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55 runners participate in 2023 Mis-Adventure Trail Race

The run is organized each year to support the Mt. Lorne Fire Department
At the 2019 Mis-Adventure Trail Race, runners make their way through the Annie Lake Golf Course. (Yukon News File)

A total of 55 runners competed in the Mis-Adventure Trail Race on Sept. 17 at the Mt. Lorne Fire Hall.

The run is organized annually to support the Mt. Lorne Volunteer Fire Department in purchasing essential equipment needed for their work.

The race covers three categories: the 21-km, 10-km and 5-km runs, all starting and ending at the Mt. Lorne Fire Hall.

In the mens 21-km category, Adam Luciano finished first at 1:28.55. Magnus Kaltenborn and Nicolas Cardona finished second and third place, respectively, at 1:33:13 and 1:35. For the women at that distance, Virginia Sarrazin finished first at 1:51:05. Judith van Gulick finished second at 1:54:35. Cindy Freeman came in third at 1:54:47.

In the mens 10-km category, Yanik Freeman, Ian MacNairn and Tom Ullyett finished with timestamps of 0:45:05, 0:46 and 0:47.36, respectively. For the women, Juliana Tobon finished first in 0:47:51. Breanne Johnson finished second in 0:52:57. Kate Tobler was third, with a time of 0:59:32.

The mens 5-km category had Greg Freeman in first place with 0:25.38, Carl Embacher in second place at 0:29.28, while Takuto Kumagae finished third with 0:29.44. Among the women, Yoshie Kumagae finished first in 0:36:31. Sola Kumagae finished second in 0:36:32. Sara McPhee-Knowles came in third, with a time of 0:42:18.

“It was an extremely successful event,” said Judy Beaumont, the race organizer. “In the early days, the race started at the community centre with the same routes and circles back to the community centre, but it was later moved to the fire hall and has been there for the last 10 years.”

This year, $1,400 was made in donations. Beaumont said the funds will help cover on-duty firefighters’ insurance costs and other associated costs throughout the year.

Beaumont said that, in previous years, money raised from the race has gone to pay for extra equipment for the firefighters, lights for the trucks, or to buy a flashlight helmet.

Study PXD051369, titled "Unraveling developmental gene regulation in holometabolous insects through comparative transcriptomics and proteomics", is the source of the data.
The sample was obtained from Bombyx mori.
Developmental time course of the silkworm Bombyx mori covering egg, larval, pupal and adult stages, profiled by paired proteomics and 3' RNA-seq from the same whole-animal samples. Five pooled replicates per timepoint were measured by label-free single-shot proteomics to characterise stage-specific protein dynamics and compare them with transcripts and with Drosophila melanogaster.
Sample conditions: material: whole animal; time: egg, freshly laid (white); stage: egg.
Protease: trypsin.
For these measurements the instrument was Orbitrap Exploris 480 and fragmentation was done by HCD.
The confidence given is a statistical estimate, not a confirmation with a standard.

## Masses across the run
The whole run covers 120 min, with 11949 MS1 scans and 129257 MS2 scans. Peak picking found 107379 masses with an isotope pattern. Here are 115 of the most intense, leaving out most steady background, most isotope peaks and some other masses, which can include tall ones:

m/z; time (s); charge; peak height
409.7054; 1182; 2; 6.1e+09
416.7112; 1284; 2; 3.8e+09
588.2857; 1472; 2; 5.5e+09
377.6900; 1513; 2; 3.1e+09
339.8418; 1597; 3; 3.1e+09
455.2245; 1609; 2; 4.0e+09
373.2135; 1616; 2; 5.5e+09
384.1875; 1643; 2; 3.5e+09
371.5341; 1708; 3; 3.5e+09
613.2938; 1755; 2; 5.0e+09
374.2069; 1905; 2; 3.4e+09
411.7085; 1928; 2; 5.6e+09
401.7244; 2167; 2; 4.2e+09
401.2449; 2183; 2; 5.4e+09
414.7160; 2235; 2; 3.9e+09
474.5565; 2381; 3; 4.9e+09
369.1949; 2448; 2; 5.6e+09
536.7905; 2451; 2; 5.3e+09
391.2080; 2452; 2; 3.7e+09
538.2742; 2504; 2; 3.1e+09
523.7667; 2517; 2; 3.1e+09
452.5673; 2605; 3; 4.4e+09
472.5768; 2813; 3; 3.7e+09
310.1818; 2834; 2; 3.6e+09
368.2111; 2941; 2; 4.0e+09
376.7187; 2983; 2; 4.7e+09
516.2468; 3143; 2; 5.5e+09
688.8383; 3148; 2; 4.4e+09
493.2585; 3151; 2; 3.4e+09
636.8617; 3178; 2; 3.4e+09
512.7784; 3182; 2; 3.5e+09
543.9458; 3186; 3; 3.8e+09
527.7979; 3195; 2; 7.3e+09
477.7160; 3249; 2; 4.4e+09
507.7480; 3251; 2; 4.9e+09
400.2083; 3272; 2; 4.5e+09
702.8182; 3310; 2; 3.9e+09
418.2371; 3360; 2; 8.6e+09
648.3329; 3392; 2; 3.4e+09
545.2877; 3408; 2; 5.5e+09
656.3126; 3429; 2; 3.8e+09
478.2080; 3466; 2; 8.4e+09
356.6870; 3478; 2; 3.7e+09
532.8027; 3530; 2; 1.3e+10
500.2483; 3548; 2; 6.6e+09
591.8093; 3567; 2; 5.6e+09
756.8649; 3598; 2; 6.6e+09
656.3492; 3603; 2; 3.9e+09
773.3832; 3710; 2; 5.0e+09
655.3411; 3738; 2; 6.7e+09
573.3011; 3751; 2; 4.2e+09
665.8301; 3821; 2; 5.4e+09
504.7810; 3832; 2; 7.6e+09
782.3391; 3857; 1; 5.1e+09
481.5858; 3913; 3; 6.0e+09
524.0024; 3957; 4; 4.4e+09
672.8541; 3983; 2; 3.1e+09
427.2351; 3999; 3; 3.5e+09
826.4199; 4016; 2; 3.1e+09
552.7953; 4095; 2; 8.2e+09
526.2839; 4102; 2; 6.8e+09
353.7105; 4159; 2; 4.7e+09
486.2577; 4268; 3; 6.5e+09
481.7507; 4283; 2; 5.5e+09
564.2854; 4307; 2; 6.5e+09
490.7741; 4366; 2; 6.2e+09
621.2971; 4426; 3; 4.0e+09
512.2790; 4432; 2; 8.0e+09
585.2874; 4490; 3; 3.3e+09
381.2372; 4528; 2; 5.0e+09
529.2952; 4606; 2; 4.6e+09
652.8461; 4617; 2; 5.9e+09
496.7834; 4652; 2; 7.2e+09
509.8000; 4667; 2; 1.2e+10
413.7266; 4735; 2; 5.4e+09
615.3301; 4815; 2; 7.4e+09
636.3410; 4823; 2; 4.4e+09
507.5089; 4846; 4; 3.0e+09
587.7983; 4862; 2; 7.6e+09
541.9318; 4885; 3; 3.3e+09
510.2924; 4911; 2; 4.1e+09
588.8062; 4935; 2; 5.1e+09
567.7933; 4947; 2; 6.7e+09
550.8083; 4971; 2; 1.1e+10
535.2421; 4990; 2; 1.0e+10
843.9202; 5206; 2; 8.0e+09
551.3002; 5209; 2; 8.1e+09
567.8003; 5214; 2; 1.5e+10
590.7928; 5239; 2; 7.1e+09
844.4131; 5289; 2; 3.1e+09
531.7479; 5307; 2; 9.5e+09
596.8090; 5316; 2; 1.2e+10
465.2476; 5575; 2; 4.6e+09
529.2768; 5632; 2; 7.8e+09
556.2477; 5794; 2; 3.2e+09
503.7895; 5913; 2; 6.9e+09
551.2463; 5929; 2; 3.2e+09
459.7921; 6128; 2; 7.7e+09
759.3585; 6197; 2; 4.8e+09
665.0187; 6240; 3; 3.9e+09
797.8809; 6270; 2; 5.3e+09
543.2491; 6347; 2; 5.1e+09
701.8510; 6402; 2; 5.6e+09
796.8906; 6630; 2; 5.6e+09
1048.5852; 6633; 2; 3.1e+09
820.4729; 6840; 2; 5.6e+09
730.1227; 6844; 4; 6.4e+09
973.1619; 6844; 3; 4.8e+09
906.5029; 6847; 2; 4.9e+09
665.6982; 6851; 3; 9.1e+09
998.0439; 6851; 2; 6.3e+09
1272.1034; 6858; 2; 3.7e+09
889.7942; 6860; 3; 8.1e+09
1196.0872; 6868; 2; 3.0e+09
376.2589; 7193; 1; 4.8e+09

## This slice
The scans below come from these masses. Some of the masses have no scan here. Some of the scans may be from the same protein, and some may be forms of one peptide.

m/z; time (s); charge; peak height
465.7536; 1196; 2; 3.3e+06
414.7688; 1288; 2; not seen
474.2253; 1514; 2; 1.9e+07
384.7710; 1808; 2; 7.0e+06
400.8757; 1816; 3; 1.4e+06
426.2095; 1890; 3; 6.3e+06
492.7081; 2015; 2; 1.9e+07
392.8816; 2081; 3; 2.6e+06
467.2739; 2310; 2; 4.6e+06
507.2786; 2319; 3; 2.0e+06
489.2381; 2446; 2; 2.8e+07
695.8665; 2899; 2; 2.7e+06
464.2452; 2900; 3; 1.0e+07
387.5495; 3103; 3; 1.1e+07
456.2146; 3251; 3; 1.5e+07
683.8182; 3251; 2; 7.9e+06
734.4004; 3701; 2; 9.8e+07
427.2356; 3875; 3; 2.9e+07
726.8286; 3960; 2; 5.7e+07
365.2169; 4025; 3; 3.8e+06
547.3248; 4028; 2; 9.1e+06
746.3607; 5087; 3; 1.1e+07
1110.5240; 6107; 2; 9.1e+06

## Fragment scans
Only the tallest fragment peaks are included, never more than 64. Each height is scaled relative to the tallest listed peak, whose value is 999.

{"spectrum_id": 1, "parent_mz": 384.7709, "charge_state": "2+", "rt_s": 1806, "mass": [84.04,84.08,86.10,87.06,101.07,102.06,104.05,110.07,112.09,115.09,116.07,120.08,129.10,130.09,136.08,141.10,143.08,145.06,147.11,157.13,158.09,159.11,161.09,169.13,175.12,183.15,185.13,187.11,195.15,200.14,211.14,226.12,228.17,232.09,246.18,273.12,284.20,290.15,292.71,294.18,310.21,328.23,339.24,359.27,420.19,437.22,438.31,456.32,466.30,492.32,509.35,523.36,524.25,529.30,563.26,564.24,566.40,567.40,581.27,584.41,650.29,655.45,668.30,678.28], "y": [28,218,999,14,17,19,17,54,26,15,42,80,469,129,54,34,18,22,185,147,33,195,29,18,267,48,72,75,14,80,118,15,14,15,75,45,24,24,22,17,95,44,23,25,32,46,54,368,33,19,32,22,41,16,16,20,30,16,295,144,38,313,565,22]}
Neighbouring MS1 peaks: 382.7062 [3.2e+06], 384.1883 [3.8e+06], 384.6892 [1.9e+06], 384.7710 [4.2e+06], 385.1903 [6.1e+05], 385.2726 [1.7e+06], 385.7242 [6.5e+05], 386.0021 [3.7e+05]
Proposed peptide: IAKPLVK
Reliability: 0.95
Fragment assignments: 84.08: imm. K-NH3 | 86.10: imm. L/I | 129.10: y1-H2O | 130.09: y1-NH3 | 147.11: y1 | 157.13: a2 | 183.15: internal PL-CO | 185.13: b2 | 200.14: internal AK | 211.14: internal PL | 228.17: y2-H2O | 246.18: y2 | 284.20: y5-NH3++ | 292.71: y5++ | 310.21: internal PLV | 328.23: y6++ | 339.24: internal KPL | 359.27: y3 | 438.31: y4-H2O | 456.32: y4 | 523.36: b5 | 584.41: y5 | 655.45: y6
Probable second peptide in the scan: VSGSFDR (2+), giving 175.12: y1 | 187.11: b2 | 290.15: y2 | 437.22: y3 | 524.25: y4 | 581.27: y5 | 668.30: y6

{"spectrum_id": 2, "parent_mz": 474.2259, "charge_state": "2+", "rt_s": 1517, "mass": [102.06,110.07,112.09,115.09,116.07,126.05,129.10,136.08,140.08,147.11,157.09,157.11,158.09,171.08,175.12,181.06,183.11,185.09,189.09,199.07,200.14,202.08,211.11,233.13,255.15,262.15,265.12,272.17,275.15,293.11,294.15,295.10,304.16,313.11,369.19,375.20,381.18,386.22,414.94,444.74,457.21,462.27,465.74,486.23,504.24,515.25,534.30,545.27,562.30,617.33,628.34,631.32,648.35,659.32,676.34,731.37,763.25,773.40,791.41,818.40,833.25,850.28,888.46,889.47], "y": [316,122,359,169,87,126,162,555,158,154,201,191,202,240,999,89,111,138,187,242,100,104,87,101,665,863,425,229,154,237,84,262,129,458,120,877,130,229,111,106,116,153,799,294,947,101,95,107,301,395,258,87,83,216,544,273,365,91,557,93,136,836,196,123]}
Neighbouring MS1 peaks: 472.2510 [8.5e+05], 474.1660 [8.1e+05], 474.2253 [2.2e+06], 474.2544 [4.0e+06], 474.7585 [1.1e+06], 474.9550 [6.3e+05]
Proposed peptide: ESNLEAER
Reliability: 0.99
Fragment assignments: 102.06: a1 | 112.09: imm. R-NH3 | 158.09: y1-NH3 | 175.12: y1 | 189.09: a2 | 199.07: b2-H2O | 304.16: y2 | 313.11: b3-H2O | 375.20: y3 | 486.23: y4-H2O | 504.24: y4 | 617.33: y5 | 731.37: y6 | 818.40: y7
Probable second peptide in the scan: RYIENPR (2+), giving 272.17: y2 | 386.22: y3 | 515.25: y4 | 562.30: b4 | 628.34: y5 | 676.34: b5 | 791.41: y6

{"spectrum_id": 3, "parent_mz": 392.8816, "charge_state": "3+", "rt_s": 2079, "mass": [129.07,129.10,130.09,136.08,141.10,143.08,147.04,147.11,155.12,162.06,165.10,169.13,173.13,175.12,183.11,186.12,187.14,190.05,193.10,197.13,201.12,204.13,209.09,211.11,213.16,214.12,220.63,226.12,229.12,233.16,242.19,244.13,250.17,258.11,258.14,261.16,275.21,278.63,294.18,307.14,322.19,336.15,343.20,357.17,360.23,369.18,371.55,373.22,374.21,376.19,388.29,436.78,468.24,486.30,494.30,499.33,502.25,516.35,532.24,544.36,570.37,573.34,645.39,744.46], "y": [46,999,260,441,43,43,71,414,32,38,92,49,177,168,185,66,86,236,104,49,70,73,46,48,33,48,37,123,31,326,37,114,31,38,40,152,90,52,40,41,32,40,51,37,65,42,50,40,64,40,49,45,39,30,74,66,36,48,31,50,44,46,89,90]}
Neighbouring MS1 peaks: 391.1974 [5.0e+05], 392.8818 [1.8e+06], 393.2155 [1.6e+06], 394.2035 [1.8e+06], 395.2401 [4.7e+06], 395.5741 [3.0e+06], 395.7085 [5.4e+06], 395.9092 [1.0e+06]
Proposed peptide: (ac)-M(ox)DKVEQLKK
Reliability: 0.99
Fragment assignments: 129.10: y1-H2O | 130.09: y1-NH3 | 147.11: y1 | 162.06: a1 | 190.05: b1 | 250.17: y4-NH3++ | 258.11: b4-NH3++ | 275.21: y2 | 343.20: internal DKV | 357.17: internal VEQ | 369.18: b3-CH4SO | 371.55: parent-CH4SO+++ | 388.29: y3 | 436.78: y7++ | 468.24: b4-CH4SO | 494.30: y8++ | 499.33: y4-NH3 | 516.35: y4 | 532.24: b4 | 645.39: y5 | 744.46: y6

“We are always trying to buy extra things that make things easier for them,” she said.

She said the event was originally held in July each year but was later moved to September.

This year was the 20th anniversary of the race. At the peak of the pandemic in 2020, Beaumont said the race was held with adequate safety plans, including masks and hand-washing stations. However, in 2021, the team took a break because of the 25th anniversary of the fire hall, in which they participated.

“The number is increasing each year, and we had to put a cap on it because it takes a lot to handle,” she said.

Fifteen years ago, mountain bikers were allowed to participate in the race with their bikes. Beaumont said they decided to discontinue that due to safety reasons.

“I think the race is important in supporting our firefighters. We are always looking for volunteers for the race,” she said.

At the race, snacks and food were provided post-race, with water stations also in place.

Contact Patrick Egwu at

Patrick Egwu

About the Author: Patrick Egwu

I’m one of the newest additions at Yukon News where I have been writing about a range of issues — politics, sports, health, environment and other developments in the territory.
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